There are two cannabis compounds you are likely to know a bit about. THC is the much-maligned compound responsible for the high associated with marijuana, and CBD — well, it is almost impossible to visit any store without seeing several products advertising CBD’s miraculous healing effects.
While THC and CBD are by far the most plentiful cannabis compounds, they are certainly not the only ones. In fact, as more funding is devoted to cannabis research, studies are finding that the less famous cannabinoids have more of an impact on the effects of different strains than many people might believe.
During your next trip to a Boston dispensary, you might see letters like CBG, CBN and CBC — here is what those acronyms mean.
Cannabigerol, or CBG, is like CBD’s younger cousin: non-psychoactive, present in small amounts and believed to be invaluable in the management of a number of health concerns. Already, a good amount of research has been devoted to better understanding CBG and its effects, and though so far studies have only used animal models, the results are somewhat promising.
In particular, CBG seems to be exceedingly beneficial in managing health concerns in the digestive system. In mice, the compound has been shown to decrease inflammation associated with inflammatory bowel disease and to slow the growth of colorectal cancers. There are signs that CBG helps manage painful bladder contractions, such as those experienced by interstitial cystitis sufferers. Finally, CBG appears to be an appetite stimulant, which has been useful in improving outcomes for cancer patients, AIDS patients and others.
Though more research is needed to understand the scope of CBG’s effectiveness in humans — and certainly regulation of CBG products is warranted to curb “miracle cure” products — CBG is another promising cannabis compound for medical application.
Cannabichromene, or CBC, is another non-psychoactive cannabinoid, but less is known about what CBC does in cannabis or in the human body. Many believe that CBC also has anti-inflammatory properties, making it useful in combating pain and managing a number of health concerns. CBC could also have antidepressant properties, which is why so many with depression, anxiety and other mental health conditions find using weed to be so beneficial.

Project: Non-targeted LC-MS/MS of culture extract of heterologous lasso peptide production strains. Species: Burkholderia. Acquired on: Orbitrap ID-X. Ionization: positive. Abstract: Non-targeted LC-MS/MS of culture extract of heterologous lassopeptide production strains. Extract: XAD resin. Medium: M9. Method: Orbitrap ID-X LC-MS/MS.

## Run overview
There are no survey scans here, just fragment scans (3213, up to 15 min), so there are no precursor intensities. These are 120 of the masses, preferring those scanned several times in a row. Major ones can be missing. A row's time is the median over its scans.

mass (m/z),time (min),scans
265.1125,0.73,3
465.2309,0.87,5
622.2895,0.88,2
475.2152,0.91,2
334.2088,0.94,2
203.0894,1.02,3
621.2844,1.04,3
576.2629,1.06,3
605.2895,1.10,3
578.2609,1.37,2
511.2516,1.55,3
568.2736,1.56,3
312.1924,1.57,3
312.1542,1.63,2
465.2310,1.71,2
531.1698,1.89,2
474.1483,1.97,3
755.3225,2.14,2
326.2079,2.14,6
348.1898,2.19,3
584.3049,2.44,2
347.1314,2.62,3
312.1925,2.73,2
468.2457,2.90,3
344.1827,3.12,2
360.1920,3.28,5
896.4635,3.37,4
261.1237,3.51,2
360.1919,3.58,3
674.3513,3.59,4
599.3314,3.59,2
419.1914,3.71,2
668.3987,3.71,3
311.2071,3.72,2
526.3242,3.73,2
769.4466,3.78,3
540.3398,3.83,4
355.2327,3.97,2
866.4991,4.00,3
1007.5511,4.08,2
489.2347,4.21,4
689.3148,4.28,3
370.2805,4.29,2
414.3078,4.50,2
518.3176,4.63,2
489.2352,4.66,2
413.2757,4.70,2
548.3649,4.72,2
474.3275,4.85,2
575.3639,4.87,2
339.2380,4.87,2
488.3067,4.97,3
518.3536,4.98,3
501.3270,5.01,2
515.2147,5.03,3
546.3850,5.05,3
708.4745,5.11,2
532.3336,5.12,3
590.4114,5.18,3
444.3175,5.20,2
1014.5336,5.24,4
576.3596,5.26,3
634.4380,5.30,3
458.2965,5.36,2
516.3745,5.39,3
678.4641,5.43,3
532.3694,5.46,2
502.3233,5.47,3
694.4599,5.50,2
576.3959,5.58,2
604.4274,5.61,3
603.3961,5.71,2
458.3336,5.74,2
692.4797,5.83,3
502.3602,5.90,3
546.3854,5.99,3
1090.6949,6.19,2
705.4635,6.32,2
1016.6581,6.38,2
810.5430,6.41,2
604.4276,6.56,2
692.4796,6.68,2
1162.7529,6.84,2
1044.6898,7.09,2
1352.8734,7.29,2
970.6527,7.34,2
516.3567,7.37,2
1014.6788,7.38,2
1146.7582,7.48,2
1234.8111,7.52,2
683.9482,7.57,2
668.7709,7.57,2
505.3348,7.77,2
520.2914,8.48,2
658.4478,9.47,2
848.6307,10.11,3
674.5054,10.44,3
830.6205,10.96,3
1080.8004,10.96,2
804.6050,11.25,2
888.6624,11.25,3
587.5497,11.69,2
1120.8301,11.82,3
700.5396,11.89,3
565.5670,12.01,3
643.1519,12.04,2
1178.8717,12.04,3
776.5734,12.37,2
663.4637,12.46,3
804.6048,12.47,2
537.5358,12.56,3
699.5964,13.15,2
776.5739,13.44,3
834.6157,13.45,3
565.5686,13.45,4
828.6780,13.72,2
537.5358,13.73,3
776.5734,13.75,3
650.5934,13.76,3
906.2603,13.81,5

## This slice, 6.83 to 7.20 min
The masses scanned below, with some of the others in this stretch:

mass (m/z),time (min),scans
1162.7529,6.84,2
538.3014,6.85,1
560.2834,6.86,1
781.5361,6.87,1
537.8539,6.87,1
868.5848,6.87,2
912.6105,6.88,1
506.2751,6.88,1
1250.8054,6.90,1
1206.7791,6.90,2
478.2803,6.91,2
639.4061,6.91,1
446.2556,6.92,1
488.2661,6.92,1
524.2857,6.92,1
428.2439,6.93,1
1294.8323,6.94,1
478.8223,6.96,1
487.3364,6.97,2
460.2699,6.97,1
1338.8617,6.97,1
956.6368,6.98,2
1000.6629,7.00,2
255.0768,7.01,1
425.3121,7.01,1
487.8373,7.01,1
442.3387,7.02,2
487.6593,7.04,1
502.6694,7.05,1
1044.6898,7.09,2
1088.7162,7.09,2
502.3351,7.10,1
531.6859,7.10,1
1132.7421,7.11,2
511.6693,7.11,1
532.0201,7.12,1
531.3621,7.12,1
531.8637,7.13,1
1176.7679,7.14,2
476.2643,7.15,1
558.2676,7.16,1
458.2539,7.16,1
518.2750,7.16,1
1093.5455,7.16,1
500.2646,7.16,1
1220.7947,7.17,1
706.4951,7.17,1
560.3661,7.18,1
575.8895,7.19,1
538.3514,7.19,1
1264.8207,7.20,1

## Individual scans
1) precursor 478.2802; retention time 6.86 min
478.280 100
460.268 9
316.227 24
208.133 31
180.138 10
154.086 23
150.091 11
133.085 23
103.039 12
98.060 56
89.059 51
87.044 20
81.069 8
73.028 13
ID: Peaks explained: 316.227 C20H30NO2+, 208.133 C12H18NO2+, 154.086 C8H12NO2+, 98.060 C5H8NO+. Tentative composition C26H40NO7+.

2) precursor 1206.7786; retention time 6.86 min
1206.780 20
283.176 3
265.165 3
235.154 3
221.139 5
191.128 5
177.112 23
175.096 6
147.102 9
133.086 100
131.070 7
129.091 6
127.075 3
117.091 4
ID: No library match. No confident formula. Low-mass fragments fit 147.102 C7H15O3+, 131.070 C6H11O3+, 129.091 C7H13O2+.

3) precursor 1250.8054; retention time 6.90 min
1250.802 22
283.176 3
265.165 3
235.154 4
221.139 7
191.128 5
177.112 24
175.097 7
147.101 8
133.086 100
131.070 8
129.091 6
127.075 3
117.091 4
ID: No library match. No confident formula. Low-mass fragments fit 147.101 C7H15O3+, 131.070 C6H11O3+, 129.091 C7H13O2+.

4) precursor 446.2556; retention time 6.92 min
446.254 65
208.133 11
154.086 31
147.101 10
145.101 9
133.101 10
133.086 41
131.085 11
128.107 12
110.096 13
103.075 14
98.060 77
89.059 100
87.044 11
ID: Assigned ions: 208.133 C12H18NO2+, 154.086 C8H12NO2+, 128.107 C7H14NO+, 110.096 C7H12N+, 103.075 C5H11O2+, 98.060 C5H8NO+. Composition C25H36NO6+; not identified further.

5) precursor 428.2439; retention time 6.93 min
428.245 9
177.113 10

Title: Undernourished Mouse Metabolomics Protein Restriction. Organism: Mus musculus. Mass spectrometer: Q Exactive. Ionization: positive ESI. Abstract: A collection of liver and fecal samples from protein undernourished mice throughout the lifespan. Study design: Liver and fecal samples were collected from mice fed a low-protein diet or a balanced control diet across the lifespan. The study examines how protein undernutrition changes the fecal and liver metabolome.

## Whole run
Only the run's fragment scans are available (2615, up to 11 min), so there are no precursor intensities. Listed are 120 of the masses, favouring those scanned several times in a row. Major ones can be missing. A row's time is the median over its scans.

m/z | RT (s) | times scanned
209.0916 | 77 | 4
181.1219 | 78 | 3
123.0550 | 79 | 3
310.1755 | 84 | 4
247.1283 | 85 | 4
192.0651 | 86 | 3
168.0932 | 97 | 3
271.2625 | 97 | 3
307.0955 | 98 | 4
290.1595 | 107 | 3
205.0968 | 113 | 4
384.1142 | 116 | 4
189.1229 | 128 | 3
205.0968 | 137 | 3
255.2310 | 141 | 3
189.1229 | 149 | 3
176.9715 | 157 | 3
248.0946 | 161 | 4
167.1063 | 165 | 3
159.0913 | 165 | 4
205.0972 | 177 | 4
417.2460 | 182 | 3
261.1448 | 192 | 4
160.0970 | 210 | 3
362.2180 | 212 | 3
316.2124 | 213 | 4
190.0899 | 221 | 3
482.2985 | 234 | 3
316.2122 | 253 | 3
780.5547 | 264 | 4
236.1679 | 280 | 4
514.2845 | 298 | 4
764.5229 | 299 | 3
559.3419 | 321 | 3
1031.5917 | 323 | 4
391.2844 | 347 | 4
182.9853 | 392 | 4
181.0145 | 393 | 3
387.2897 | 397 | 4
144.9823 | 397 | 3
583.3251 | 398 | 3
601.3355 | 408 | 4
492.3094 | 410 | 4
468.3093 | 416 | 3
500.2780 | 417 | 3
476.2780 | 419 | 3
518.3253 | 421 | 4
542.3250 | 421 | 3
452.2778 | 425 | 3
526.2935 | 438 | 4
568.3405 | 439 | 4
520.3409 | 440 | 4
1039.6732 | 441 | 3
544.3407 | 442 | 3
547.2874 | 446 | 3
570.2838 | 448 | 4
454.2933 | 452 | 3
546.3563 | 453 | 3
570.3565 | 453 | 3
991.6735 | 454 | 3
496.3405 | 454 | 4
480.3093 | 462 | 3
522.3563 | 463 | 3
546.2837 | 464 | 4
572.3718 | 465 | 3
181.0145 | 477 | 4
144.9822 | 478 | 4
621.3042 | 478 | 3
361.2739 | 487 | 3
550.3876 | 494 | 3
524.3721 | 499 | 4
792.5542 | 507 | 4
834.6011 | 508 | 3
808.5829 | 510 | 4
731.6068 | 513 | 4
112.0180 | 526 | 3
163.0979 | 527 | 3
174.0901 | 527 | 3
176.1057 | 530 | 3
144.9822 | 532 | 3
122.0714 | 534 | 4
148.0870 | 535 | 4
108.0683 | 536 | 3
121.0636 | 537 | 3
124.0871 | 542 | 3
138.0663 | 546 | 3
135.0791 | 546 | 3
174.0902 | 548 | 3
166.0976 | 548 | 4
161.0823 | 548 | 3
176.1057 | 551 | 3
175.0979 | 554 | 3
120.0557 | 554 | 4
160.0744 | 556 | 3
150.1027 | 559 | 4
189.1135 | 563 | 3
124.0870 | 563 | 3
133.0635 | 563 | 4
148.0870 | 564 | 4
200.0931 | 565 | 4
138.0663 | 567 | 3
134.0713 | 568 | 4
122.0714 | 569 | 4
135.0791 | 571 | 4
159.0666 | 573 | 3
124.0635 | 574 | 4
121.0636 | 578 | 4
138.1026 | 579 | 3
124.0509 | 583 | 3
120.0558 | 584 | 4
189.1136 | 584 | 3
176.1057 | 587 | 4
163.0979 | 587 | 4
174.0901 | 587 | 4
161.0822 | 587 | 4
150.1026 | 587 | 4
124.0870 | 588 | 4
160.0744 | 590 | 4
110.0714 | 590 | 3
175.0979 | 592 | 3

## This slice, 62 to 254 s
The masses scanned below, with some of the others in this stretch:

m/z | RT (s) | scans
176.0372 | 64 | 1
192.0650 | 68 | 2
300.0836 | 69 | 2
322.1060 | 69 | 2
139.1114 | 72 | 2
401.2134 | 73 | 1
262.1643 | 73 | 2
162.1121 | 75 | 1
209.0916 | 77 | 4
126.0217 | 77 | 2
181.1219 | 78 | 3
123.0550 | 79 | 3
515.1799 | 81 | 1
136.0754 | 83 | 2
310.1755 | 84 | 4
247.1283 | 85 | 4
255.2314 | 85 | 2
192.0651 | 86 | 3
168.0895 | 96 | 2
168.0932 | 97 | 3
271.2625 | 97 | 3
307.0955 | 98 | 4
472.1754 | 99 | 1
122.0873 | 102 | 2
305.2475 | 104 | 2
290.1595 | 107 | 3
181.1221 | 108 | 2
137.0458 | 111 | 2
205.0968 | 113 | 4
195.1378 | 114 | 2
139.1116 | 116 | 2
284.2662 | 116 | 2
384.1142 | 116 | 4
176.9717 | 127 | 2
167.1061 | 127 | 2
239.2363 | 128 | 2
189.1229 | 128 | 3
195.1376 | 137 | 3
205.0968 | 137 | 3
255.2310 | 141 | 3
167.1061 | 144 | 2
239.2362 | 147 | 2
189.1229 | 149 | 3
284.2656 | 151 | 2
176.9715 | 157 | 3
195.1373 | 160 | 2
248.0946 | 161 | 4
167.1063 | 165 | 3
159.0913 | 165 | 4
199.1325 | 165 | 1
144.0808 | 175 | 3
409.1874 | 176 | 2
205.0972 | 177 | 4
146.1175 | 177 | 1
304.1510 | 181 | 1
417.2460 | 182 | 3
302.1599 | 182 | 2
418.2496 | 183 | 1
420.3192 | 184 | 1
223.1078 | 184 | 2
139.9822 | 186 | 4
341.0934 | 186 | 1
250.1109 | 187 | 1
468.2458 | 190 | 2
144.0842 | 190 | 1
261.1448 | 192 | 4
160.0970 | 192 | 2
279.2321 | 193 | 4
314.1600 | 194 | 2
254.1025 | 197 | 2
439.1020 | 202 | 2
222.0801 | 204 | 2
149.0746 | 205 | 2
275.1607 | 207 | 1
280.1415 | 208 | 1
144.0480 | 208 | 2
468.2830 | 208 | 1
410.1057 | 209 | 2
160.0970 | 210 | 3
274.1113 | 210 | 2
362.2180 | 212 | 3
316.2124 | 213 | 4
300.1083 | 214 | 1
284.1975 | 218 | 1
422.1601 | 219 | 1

Perhaps the most interesting effect of CBC is its role in neurogenesis, or the creation of new neurons in the brain. It is possible that CBC is helpful in encouraging neuroplasticity, or the ability for the brain to adapt in response to new experiences and protect itself from damage. Despite the oft-repeated belief that using weed kills brain cells, it seems that cannabis compounds could be critical in keeping the brain healthy and thriving.
Cannabinol, or CBN, is one of the few cannabis compounds besides THC that is psychoactive, though to a much less degree than THC. CBN is present only in trace amounts in the cannabis plant, but because CBN develops as a byproduct of THC degradation, older weed is likely to have higher CBN concentrations. Most stoners believe that CBN has sedative effects, helping users induce sleep, but as yet, there is no scientific evidence to back up those claims.
Still, like other cannabinoids, CBN could be useful in medical applications as an appetite stimulant and anti-inflammatory agent. Recently, a study found that CBN might be helpful in managing the symptoms of ADHD, but more research is warranted to confirm this theory before ADHD sufferers should be advised to use CBN in spades.
Tetrahydrocannabivarin, or THCV, is a fascinating compound that could have important applications in American medical treatment. There is plenty of robust data to show that THCV lowers fasting insulin levels and improves glycemic control, which could make it invaluable in the fight against obesity and diabetes. Using THCV, researchers were able to improve the function of important pancreatic cells and balance hormones associated with diabetes. Though THCV isn’t present in high quantities in most cannabis strains, researchers and cannabis growers are working together to cultivate more THCV (and less THC) for enhanced study.
There is so much more to cannabis than THC and CBD. With more funding devoted to studying this funny little weed, we can unlock more information about compounds that could help manage or even reverse devastating disease.